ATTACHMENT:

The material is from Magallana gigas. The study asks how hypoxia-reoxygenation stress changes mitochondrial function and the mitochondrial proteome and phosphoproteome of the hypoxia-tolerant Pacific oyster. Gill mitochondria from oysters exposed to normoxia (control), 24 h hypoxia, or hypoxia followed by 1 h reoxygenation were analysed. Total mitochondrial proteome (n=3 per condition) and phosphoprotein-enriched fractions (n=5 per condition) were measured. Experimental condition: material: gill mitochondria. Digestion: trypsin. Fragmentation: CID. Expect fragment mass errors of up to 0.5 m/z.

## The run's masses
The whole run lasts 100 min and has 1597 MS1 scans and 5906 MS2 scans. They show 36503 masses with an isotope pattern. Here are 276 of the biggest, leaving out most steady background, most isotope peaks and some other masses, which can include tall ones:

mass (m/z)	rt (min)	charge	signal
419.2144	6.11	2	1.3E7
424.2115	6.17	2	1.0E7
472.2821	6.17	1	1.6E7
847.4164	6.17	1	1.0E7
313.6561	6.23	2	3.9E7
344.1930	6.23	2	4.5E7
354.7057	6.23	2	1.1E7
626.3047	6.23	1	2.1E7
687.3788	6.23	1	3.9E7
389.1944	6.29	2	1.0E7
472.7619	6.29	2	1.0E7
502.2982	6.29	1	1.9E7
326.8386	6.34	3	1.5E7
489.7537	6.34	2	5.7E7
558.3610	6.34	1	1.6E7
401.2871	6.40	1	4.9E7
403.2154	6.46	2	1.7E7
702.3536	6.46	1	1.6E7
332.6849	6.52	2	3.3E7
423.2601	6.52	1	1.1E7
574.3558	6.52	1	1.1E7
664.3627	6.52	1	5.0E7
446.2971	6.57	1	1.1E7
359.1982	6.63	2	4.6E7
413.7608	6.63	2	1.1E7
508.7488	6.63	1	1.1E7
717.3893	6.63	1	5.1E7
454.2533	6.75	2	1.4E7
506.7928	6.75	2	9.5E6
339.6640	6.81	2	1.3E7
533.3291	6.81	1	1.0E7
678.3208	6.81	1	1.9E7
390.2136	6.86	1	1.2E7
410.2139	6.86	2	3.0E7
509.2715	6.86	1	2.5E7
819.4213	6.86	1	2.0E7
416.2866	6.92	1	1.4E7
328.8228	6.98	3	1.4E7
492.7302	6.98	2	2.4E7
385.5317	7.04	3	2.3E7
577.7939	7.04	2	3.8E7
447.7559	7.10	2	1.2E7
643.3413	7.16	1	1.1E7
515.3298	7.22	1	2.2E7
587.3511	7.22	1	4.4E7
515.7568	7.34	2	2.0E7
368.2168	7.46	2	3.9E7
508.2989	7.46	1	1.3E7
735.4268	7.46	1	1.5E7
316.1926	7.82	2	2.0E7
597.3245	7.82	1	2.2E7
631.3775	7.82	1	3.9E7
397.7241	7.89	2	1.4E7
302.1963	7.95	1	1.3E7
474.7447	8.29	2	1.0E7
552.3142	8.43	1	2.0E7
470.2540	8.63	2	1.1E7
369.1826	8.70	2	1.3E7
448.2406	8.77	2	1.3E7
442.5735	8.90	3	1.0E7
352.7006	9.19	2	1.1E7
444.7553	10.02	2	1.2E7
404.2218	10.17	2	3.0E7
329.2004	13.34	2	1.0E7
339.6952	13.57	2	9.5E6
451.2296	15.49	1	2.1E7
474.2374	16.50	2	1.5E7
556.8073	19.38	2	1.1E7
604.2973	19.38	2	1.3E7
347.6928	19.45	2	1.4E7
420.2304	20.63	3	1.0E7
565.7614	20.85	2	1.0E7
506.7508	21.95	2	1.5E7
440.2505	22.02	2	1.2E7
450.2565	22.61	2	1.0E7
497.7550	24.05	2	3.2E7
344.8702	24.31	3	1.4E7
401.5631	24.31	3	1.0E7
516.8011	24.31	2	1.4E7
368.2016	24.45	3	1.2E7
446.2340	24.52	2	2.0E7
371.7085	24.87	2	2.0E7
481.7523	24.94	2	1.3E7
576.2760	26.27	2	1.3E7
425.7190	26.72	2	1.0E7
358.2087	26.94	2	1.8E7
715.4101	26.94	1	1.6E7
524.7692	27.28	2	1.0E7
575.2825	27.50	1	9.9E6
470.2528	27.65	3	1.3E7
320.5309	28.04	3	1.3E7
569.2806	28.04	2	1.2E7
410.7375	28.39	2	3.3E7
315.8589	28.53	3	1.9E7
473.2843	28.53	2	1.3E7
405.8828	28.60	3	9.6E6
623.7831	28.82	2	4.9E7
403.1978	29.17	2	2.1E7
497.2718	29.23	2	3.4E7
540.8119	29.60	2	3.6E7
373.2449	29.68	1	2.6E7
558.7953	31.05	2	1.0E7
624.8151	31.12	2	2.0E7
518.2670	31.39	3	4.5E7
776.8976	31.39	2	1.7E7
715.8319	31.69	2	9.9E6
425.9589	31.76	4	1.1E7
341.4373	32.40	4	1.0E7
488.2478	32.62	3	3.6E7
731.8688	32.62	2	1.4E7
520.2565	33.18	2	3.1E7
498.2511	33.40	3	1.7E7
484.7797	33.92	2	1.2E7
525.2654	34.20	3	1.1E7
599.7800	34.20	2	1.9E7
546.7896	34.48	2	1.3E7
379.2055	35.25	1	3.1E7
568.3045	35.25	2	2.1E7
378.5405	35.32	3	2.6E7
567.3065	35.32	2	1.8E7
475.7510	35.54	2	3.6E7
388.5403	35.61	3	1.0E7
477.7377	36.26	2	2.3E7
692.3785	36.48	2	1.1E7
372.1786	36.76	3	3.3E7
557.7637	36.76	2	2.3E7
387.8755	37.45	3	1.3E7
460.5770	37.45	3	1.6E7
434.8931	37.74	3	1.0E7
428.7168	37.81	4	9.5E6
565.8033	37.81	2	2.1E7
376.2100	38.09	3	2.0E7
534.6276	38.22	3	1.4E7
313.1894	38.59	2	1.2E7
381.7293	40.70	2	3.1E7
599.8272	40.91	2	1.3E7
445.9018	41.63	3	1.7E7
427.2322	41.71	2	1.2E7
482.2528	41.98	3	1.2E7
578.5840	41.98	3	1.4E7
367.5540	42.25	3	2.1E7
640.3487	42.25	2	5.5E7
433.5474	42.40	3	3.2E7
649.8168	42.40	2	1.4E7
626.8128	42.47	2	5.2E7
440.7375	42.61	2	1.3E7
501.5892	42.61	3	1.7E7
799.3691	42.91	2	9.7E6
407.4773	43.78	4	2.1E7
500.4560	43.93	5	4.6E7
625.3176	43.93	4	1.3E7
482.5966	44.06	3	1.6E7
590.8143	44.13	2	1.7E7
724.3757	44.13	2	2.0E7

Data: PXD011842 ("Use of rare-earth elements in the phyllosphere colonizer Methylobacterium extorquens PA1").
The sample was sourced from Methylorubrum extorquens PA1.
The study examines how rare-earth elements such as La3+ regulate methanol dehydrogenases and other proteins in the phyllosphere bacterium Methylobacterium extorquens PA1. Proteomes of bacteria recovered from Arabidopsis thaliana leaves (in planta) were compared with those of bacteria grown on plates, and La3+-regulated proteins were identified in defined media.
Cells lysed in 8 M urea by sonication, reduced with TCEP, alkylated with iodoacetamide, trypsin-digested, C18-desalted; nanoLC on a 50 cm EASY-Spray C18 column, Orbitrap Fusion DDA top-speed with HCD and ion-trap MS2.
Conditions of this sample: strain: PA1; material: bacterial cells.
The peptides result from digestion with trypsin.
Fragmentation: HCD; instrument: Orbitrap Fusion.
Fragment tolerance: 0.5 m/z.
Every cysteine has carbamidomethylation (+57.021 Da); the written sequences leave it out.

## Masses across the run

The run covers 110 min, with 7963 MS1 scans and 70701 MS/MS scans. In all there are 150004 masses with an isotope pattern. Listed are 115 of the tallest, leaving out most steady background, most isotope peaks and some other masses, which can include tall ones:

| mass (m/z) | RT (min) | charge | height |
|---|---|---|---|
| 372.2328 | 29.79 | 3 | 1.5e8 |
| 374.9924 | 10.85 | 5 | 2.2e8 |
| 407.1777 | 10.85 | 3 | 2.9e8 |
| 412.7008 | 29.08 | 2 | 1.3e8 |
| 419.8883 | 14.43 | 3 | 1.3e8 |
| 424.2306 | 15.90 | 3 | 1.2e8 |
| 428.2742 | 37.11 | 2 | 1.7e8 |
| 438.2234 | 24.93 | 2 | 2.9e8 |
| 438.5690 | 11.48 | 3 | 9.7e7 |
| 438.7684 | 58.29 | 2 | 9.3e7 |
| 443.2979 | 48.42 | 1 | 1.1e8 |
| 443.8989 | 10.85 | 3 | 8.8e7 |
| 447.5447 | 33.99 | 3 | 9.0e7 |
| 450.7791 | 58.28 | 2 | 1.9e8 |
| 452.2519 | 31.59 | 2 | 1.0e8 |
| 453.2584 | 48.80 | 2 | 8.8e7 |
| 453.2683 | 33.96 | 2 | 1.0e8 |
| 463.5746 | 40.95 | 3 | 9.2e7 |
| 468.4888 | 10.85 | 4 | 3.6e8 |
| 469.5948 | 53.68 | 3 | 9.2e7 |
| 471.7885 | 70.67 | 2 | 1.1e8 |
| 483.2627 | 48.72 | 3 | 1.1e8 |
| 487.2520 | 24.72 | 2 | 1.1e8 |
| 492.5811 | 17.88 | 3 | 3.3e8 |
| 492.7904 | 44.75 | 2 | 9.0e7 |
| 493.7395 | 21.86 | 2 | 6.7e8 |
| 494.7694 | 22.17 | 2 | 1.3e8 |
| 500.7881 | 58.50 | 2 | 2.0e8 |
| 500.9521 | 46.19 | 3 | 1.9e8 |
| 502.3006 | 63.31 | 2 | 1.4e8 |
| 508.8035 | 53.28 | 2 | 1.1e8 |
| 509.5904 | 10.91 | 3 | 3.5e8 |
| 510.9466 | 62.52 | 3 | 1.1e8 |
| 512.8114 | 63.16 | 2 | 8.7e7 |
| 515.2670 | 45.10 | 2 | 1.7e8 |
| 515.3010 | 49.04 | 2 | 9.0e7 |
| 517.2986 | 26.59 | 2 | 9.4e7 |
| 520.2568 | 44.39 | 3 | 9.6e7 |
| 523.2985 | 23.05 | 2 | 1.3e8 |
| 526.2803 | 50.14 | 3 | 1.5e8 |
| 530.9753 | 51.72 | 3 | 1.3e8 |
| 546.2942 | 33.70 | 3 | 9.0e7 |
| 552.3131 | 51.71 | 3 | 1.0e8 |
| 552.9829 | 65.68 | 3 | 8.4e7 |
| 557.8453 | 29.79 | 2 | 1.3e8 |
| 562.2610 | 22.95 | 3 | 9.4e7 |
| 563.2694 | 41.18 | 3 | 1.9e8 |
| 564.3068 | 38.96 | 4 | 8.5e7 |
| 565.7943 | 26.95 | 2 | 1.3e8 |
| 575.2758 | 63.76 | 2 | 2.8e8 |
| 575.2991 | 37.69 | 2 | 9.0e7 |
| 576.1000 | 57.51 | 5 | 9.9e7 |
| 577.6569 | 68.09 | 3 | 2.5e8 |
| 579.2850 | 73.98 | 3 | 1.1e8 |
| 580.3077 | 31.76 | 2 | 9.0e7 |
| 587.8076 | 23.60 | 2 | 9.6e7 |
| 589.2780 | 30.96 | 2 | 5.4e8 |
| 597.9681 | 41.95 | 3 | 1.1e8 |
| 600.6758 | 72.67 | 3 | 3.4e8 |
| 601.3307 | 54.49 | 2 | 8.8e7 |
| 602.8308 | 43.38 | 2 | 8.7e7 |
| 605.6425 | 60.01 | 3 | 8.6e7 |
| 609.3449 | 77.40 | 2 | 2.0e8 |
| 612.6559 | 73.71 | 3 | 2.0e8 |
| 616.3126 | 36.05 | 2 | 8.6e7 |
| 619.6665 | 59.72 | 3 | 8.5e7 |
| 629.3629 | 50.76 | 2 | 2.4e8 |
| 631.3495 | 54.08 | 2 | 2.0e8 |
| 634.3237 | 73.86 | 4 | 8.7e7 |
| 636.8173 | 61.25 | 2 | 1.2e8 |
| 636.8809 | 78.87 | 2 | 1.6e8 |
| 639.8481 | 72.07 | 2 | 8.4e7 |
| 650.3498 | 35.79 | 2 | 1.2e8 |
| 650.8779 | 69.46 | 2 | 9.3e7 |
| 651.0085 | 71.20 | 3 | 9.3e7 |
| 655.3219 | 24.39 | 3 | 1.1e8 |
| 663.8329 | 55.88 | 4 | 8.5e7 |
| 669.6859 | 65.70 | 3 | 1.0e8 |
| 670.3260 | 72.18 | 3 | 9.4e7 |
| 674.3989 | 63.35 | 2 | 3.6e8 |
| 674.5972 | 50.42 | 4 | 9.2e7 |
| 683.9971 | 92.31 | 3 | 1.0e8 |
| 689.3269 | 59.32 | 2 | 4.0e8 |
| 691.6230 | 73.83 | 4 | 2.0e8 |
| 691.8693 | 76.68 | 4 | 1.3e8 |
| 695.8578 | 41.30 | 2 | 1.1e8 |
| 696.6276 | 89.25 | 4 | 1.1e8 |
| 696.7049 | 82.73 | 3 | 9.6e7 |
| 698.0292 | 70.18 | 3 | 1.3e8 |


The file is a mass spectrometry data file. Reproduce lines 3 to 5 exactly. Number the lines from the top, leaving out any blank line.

The whole run lasts 100 min and has 1597 MS1 scans and 5906 MS2 scans. They show 36503 masses with an isotope pattern. Here are 276 of the biggest, leaving out most steady background, most isotope peaks and some other masses, which can include tall ones:

mass (m/z)	rt (min)	charge	signal
419.2144	6.11	2	1.3E7